The least cost combination is concerned with which production relationship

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the least cost combination is concerned with which production relationship

Here we concerned with production in the narrow sense of physical It is also an economic relation indicating the maximum amount of output that can be Choose the input combination that leads to the lowest cost of producing a fixed level. Least cost combination principle A rational firm/producer seeks maximisation of profit. firm would combine the various factors of production its production function in such a way that with the minimum input and . International Labor Relations. The economic cost of an input is the minimum payment .. Input Substitution (q constant)– Deals with how the optimal combination of from the production function if we remember that at the optimal combination . relationships between.

In stage 1, marginal product exceeds average product. In our example, stage 1 starts when the amount of labour is equal to zero and continues up to the point where 3. This is quite obvious that if no labour input is used, output will be zero, despite the fact that fixed factors of production are available. From the point of view of economic feasibility the relationships in stage 1 suggest that production should be continued until stage 2 has been reached.

The implication is that the profit-oriented will not will surely seek to expand production all the way through stage 1. In stage 3 total product is itself falling. Thus the rational decision maker will not use more than 5. Beyond this point every extra unit of labour will actually lead to a fall in total output.

Moreover, the elasticity of production is negative in stage 3, thus forcing the same conclusion. Stage 2 and its boundaries are the economically feasible region, i. The exact amount of labour that should be used so as to maximize profits can be determined only after knowing the prices of inputs and outputs. However, it is known to us that the firm will use between 3. Production with Two or More Variable Inputs: We may now extend our analysis to cover more than one variable input.

The principles developed in this section will continue to apply. This implies that we are still dealing with the short run, in which case the law of diminishing returns will apply. Capital inputs are measured vertically and labour inputs are measured horizontally see Fig. For example, 4 machines and 2 workers produce 50 units of output. The operation of law of diminishing returns can also be discerned. When the input of machines is held constant at 4 units, then additional units of labour bring about smaller and smaller additions to output.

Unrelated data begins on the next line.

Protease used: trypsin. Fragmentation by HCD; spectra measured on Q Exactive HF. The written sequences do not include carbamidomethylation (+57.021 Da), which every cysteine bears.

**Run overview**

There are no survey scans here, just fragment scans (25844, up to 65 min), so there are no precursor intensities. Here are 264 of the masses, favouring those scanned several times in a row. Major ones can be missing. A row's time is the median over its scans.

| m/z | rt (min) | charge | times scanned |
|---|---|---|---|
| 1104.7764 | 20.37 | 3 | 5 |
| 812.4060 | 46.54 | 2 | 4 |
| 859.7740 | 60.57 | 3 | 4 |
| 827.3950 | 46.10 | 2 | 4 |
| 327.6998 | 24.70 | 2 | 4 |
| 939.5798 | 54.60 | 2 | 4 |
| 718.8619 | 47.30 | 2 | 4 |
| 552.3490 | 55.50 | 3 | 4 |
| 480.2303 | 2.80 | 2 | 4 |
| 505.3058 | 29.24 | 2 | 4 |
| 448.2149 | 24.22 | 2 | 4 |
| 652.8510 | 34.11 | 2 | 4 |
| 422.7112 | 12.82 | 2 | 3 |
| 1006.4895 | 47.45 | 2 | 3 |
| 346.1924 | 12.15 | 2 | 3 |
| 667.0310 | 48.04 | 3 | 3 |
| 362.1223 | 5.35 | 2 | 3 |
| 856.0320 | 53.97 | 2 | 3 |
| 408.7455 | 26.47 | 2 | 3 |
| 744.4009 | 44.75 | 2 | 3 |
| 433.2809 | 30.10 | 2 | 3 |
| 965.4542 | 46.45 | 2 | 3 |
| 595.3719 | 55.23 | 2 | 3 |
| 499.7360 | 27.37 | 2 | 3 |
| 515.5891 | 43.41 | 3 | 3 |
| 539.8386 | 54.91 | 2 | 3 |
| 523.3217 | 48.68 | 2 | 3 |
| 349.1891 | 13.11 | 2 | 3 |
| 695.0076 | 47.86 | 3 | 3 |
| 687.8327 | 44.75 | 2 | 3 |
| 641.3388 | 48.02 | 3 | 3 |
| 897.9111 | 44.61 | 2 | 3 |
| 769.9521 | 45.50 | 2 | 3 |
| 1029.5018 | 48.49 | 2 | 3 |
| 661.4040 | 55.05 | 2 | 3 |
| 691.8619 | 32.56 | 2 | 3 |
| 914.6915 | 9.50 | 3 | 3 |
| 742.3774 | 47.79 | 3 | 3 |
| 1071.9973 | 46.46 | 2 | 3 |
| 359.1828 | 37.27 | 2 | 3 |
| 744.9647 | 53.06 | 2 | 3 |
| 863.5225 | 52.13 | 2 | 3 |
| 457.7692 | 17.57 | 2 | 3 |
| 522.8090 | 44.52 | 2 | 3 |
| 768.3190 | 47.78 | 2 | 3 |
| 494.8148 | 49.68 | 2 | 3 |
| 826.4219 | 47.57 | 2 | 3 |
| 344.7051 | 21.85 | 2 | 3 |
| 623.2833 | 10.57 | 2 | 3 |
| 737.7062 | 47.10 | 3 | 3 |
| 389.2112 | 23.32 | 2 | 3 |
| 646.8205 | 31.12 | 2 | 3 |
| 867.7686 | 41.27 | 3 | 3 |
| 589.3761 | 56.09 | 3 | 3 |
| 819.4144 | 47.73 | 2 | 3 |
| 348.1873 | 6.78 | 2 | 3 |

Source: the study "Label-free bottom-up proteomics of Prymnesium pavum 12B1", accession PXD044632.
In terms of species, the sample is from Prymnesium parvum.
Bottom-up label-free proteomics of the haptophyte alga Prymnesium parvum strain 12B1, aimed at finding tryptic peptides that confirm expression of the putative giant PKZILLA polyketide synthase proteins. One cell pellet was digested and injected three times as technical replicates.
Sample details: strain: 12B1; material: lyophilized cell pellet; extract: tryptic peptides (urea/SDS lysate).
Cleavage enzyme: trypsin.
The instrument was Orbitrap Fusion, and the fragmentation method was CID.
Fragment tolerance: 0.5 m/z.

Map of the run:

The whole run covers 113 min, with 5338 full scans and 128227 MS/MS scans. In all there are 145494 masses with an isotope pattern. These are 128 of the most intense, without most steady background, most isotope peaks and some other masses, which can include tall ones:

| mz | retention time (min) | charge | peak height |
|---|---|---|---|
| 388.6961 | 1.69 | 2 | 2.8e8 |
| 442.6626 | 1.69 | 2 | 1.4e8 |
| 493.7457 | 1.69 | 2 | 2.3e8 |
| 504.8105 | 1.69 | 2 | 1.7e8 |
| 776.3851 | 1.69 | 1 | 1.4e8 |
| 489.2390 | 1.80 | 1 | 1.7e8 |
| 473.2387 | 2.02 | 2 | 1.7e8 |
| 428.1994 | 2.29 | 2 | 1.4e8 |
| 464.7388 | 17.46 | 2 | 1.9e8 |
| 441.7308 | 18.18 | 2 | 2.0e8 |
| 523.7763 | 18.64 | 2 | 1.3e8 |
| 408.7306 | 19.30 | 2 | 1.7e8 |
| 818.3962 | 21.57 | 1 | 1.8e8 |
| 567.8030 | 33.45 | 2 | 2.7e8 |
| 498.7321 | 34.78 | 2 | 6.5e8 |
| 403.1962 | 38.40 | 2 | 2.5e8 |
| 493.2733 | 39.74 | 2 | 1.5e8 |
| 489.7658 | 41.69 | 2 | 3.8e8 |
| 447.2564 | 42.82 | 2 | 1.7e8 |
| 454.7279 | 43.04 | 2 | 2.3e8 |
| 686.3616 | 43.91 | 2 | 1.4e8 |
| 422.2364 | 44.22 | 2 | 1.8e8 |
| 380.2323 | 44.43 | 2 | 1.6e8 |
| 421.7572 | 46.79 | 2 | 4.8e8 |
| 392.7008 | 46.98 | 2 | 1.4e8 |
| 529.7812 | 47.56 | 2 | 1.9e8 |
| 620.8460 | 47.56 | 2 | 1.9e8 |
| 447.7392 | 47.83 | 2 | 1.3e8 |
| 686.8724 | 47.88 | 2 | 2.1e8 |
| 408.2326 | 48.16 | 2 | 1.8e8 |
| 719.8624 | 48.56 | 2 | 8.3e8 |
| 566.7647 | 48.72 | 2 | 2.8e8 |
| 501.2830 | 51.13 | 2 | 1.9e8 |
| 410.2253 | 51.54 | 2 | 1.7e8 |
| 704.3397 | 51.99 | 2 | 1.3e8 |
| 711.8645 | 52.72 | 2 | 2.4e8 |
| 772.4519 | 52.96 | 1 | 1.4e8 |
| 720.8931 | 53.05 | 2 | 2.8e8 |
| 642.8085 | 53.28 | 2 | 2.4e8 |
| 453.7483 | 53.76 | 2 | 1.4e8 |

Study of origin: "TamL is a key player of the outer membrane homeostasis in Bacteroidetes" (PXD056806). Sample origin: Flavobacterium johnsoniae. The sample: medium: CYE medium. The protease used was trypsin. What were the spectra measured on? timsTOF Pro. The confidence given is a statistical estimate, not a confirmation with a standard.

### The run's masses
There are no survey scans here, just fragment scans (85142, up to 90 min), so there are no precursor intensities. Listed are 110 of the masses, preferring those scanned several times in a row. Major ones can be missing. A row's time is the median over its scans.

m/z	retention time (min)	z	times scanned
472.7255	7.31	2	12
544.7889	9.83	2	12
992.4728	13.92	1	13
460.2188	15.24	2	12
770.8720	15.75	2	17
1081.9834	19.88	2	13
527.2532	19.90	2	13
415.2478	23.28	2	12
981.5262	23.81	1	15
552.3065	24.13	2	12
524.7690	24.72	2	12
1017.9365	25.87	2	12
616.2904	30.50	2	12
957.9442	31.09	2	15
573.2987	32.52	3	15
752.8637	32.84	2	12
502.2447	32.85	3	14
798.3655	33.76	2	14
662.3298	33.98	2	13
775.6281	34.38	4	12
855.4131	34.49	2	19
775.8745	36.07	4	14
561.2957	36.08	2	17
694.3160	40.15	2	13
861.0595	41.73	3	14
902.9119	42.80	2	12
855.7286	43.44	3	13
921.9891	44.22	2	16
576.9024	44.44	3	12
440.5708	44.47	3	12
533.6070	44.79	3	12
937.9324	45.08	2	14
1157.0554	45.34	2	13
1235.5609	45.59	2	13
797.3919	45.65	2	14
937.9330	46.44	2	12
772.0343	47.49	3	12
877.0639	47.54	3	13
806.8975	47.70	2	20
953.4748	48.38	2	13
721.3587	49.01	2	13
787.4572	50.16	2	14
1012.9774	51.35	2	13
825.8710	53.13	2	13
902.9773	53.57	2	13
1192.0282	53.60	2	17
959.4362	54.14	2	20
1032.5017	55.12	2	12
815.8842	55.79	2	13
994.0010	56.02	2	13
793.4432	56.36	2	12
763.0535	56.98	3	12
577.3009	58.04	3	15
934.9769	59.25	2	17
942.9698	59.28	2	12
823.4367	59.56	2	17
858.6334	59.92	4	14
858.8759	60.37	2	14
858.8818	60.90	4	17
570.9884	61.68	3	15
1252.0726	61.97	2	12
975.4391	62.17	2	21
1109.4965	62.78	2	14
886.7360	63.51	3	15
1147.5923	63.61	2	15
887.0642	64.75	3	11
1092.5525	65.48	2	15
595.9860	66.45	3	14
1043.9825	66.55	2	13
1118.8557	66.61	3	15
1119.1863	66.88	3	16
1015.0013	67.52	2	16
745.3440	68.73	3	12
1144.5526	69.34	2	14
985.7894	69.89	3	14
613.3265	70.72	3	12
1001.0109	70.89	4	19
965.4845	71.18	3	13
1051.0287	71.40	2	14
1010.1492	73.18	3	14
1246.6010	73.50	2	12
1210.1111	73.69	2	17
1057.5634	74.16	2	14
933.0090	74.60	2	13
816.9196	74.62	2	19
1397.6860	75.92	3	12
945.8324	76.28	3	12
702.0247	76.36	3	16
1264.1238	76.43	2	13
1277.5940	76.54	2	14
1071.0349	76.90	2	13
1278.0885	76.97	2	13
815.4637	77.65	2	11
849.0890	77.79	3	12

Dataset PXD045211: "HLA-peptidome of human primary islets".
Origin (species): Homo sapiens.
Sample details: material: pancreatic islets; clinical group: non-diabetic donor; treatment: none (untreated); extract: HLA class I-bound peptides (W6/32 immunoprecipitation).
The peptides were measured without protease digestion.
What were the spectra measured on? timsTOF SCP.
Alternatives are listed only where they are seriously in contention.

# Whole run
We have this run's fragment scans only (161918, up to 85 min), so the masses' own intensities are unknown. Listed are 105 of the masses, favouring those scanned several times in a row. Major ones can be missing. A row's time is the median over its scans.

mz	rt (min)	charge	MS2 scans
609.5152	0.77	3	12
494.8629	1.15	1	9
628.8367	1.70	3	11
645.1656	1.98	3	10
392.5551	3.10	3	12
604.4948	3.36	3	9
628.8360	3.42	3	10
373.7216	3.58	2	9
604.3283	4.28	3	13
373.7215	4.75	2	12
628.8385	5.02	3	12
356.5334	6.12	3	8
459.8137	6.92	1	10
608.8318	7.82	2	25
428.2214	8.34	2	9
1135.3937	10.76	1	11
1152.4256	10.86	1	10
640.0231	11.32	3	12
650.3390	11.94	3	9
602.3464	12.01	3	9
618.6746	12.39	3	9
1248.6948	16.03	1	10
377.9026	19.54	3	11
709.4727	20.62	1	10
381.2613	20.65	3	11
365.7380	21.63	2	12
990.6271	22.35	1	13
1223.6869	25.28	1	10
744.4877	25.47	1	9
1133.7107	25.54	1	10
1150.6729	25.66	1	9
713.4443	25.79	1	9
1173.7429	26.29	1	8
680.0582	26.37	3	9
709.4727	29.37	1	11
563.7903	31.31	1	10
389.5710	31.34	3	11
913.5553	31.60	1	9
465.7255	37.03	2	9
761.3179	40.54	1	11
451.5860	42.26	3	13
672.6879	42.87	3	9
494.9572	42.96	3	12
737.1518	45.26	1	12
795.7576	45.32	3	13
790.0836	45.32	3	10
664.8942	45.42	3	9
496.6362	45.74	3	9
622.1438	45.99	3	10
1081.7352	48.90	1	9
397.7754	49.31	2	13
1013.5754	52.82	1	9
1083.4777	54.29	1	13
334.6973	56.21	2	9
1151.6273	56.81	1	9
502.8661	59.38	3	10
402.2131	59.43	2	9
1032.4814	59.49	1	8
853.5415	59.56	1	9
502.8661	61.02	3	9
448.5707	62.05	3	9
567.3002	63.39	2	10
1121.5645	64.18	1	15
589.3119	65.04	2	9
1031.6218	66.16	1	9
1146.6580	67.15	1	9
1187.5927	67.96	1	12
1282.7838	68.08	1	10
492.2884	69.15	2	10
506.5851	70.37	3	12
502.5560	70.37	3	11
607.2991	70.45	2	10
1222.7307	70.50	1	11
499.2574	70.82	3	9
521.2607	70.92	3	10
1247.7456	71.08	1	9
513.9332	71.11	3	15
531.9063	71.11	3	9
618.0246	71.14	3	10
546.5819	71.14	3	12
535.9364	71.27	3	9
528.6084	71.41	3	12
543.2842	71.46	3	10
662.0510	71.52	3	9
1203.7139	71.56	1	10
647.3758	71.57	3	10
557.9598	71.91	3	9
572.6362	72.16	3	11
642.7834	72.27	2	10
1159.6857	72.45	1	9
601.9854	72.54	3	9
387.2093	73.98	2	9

Thus, along a given row output increases, but at a decreasing rate. If all inputs are variable, the law of diminishing returns will not apply, and the short run is replaced by a long-run period in which case the decisions to be made by the firm are distinctly different. Production managers of the Metal Box Co. Total product curve is shown in Fig. The law of decreasing returns starts to operate when the seventh man is employed, i.

The average product equation is simply derived by dividing the total product by the variable input X. The second method would be to make use of the MP schedule. Hence the quantity of the variable input that would be employed in this situation may be obtained by making the MP equation equal to 0: The marginal product of the twelfth man is 0.

Production in the Long-Run: We will now consider the more general case of production with two or more variable inputs. To make diagrammatic analysis possible we consider only two variable factors. If we were to change the usage of the fixed input, total, average, and marginal product curves would all shift.

In the case of two variable inputs, changing the use of one input is likely to cause a shift in the marginal and average product curves of the other input.

For example, an increase in capital would probably result in an increase in the marginal product of labour over a wide range of labour use. It can be defined as follows: It is also known as production indifference curve.

This is shown by point A on isoquant Q1 in Fig. An additional shovel, at point B, is of no value to a man who can use only one at a time. In a like manner, an additional worker where there is only one shovel at point C can produce no more holes, assuming shovels are essential for digging and that a worker can work continuously without relief. We see that isoquants for perfect complements are Z-shaped.

Some products can be produced by inputs that can be readily substituted for each other, e. These two items might be perfect substitutes for each other in the generation of heat. Similarly, two nickels will work as well as one dime in operating many vending machines. Alternative foods may fulfil minimum nutrient requirements equally well; for instance, peanut butter and corn meal are both rich in protein, white potatoes and — spinach are good sources of ascorbic acid.